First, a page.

Navajo Woman finishing up a handmade pot.
Although Navajo women have been making pottery for hundreds of years for their own household and ceremonial use, the Navajo, unlike the Pueblo Indians, were not traditionally excellent potters. A few of them turned into artist potters when the railroad crossed America, and, like their neighbors the Hopi, sold their wares in trading posts. In the twentieth century, Navajos have also achieved renown in weaving, silver-smithing, and jewelry making, basketry, and painting, more than in any other Indian culture. Similar to their neighbors, Navajo potters mix several clays together, to achieve different physical, chemical, and aesthetic qualities. Unlike many other tribes, however, they don’t grind up old potshards to mix into the raw clay powder for temper, lessening the shrinkage and breakage during firing. Navajos believe that old potsherds belong to the Anasazi, their forefathers, and shouldn’t be removed from the ground.
Because of their unique method of creating pottery, the style of early Navajo pottery was different than pots made in other Indian villages in the United States. Fabricated in the coil and pinch manner of more ancient Native Americans, the work was bonfired, and then a special treatment was used. Before the pot had cooled, hot melted pitch from piñon trees was poured or rubbed in a thin coating over the vessel, inside and out. This unusual technique distinguished the look and aroma of Navajo pottery from all other Native American potters.
Navajo tribal society was tightly controlled, and shamans imposed restrictive behavior regulations on how the women made pottery. It’s possible that the discipline imposed on Navajo women shows in the conservative nature of their pots. In the 1880s, the railroad crossed America and the first Anglo-run trading posts came to the Navajo reservation. Use of cash money instead of the barter system brought the Indians access to Anglo cooking products made of metal and plastic, diminishing the need for utilitarian pottery and undermining native tradition. Navajo women still made pottery for ceremonial use, but the lack of production reduced the stimulus for making pottery. At the same time, while artistic pottery from the southwestern pueblos was reaching a high degree of popularity, traders rejected the traditional Navajo pottery, calling the dark-brown, pitch-coated, utilitarian wares “mud pots.” Tourist markets for Navajo blankets and jewelry were more profitable than the market for this kind of pottery.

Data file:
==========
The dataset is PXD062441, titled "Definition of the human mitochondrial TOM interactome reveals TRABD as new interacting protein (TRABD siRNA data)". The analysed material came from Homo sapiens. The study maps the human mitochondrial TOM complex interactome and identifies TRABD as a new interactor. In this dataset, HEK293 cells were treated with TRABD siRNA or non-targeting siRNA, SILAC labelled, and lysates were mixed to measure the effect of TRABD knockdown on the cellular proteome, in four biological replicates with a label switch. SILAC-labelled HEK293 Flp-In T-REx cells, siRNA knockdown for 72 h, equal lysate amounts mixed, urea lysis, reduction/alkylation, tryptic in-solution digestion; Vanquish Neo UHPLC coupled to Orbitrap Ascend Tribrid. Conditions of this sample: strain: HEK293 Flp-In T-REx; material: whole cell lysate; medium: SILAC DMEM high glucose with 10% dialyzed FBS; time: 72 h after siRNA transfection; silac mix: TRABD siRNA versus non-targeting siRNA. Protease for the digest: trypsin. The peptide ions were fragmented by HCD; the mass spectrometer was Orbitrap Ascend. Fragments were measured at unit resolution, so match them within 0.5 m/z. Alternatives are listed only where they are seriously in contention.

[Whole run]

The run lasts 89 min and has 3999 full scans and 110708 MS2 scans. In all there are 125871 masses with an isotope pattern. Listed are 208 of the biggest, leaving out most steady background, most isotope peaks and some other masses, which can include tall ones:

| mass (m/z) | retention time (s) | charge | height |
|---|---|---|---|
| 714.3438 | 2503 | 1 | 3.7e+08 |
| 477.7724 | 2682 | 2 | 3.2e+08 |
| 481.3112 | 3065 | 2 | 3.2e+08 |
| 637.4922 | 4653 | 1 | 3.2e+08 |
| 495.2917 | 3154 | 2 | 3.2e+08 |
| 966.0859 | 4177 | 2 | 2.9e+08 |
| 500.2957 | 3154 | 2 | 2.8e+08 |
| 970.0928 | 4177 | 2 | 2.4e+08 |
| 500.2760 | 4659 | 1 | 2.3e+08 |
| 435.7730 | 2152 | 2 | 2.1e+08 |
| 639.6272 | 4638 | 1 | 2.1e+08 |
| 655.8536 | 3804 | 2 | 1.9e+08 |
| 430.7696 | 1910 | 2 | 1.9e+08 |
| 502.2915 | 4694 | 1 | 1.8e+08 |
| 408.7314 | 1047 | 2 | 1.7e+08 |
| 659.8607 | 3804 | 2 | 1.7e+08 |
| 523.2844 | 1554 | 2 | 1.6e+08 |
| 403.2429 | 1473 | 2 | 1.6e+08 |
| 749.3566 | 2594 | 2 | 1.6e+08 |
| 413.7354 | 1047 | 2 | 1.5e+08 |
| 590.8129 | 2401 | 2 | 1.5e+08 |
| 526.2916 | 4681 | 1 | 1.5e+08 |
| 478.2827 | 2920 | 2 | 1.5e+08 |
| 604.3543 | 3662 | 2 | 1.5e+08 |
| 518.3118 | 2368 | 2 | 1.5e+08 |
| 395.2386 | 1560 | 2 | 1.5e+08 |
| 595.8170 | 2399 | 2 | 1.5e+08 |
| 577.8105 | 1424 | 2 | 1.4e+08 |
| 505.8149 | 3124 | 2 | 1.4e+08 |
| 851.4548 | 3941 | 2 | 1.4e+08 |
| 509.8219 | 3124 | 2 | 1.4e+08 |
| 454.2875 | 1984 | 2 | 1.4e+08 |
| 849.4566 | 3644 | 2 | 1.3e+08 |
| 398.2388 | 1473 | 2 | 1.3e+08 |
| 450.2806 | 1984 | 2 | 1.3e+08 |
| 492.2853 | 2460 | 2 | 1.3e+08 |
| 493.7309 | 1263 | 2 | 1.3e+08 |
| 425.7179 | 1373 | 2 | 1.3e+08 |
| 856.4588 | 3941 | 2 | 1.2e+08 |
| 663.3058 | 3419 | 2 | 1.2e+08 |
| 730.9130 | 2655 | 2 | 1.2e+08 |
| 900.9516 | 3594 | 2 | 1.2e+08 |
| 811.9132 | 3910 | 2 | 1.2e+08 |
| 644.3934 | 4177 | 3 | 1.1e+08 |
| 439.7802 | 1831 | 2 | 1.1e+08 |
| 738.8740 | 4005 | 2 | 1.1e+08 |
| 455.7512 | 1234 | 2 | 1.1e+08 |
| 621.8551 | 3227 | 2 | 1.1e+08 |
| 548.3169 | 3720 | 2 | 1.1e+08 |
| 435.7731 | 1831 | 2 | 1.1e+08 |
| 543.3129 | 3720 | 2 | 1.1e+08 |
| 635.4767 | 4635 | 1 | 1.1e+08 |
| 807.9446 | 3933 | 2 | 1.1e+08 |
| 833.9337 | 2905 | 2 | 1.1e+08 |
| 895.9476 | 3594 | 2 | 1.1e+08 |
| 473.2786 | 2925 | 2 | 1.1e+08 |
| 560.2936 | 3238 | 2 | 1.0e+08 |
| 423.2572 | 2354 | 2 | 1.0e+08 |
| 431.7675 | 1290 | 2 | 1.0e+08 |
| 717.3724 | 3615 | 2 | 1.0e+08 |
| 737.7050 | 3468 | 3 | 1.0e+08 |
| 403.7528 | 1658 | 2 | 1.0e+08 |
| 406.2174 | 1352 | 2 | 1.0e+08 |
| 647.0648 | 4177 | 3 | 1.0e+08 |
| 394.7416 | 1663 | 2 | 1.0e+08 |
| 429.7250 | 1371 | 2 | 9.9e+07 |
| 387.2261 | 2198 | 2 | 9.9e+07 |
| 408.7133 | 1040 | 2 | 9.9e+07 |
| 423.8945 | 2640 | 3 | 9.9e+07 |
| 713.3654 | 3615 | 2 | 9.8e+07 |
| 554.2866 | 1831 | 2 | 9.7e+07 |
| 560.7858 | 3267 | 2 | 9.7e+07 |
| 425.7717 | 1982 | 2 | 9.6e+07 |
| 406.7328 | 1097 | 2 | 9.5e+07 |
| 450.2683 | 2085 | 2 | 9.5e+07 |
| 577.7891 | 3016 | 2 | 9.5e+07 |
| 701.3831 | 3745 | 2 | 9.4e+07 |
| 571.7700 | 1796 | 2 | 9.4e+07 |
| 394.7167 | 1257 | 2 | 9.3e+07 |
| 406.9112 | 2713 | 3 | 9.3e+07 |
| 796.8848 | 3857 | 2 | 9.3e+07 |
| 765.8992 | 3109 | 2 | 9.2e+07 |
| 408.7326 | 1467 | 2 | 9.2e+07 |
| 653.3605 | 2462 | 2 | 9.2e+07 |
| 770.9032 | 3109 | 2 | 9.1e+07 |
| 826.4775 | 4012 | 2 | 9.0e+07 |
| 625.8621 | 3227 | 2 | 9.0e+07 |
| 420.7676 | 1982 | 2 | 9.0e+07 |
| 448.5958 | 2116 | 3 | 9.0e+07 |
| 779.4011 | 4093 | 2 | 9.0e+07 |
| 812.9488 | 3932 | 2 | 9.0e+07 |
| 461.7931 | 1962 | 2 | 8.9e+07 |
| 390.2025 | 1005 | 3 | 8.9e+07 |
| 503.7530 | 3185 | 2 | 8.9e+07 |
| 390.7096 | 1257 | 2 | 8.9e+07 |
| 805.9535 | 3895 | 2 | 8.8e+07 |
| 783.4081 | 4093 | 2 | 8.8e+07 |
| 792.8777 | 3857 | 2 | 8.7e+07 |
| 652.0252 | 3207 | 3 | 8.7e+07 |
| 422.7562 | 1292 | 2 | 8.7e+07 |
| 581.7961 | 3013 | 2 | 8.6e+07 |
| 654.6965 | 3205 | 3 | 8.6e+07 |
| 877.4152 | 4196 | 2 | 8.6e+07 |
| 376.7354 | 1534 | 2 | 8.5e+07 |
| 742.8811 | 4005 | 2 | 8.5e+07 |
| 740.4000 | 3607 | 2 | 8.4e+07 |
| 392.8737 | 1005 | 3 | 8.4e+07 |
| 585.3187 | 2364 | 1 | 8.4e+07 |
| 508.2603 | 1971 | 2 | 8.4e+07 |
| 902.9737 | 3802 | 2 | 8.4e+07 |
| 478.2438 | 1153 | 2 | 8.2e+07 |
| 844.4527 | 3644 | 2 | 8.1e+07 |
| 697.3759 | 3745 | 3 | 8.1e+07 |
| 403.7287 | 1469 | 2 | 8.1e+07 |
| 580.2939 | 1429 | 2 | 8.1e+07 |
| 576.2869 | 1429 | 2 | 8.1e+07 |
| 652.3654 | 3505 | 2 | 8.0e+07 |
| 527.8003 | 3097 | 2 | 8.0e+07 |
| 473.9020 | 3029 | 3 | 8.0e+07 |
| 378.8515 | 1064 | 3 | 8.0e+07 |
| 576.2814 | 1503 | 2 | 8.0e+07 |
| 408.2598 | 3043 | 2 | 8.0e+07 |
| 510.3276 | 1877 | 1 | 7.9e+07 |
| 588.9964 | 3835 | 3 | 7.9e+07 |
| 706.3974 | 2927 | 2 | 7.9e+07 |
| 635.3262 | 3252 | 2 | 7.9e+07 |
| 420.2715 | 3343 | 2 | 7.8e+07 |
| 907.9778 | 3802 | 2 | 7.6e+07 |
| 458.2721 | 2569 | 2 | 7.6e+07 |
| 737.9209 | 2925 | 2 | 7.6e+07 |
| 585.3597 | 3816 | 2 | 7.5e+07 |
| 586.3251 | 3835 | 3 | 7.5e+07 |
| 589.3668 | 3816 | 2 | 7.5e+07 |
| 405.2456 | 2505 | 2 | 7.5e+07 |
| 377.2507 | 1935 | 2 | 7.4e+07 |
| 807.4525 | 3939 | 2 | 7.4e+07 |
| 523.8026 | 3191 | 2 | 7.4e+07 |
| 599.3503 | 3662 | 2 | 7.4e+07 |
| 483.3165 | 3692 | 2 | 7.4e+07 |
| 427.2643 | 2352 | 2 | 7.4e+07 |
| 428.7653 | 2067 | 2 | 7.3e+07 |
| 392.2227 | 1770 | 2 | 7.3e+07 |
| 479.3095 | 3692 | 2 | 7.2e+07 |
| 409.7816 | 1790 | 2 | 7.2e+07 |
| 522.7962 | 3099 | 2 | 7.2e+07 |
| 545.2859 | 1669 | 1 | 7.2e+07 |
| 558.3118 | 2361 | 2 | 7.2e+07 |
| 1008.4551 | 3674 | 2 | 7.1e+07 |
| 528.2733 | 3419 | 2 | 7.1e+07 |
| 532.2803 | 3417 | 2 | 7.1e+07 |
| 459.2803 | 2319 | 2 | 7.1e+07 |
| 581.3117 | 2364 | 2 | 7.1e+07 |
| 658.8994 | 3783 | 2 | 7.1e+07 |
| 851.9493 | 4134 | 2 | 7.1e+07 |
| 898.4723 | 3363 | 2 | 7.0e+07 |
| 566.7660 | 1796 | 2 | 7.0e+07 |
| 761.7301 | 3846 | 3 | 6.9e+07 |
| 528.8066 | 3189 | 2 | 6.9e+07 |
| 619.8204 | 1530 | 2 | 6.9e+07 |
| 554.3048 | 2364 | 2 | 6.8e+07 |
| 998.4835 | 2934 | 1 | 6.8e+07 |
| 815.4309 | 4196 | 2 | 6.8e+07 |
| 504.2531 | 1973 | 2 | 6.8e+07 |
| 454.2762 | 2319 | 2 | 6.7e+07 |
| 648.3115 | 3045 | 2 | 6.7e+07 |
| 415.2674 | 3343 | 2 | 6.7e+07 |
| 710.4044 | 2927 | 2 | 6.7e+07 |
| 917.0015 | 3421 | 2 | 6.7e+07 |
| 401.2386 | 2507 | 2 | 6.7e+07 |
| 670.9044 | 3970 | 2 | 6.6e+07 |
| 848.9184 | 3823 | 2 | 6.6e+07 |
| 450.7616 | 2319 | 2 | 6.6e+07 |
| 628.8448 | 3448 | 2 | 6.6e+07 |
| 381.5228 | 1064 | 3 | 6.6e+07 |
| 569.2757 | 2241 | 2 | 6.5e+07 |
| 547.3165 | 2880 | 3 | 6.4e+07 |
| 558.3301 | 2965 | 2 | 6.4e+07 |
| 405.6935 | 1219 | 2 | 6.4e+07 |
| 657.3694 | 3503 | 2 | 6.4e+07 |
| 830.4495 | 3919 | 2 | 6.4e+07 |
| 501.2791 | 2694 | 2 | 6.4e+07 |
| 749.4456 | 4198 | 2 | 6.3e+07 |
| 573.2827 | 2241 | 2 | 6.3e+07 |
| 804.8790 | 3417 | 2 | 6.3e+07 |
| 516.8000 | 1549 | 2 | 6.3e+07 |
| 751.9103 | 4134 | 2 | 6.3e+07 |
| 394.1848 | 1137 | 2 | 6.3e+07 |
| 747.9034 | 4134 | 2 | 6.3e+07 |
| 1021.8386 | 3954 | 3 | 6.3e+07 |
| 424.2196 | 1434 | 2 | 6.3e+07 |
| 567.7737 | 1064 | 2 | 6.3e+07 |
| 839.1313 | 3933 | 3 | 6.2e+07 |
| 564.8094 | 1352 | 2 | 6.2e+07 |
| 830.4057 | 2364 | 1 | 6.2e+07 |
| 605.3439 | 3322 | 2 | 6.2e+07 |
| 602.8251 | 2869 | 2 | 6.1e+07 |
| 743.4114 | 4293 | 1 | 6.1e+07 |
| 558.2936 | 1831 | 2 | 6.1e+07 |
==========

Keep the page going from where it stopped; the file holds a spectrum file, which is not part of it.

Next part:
What changed the market for Navajo pottery, were individual Navajo artists, who took the Navajo techniques to new levels. Rose Williams was the first traditional Navajo potter to break into the museum markets and Native American art fairs in the 1950s. She built cylindrical jars two to three feet tall, a quite exceptional size for handmade bonfired pottery. Her daughter, Alice Cling, was one of the first Navajos to sign a pot. Today Navajo pots are still fired outdoors, one pot at a time in an open pit, with juniper wood both under and over the pot. The fires are allowed to burn hard for several hours. The pitch for coating the pots is gathered by children or families from piñon trees. The process is quite demanding. The potter and his helpers must dig the clay, grinding it to powder, coiling and pinching the clay into shape, gathering wood for the fire, tending the fire, and applying the hot liquid sap to the finished pot.
The Navajo tradition of making illustrative symbolic sand paintings for healing ceremonies has given inspiration to some pottery decorations, although it’s against traditional rules to use them. Because of reverence for ancestral spirits, it’s difficult for Navajos to use sacred symbols for design. Nevertheless, tribal background is inevitably an important decorative resource. The Yei bichai, by Lorraine Williams, shown in the jar below, represents the mythical Holy People, and is a prominent theme in Navajo art. As shown in the photo, she deliberately leaves a portion of the design unfinished so the Yei spirit can escape.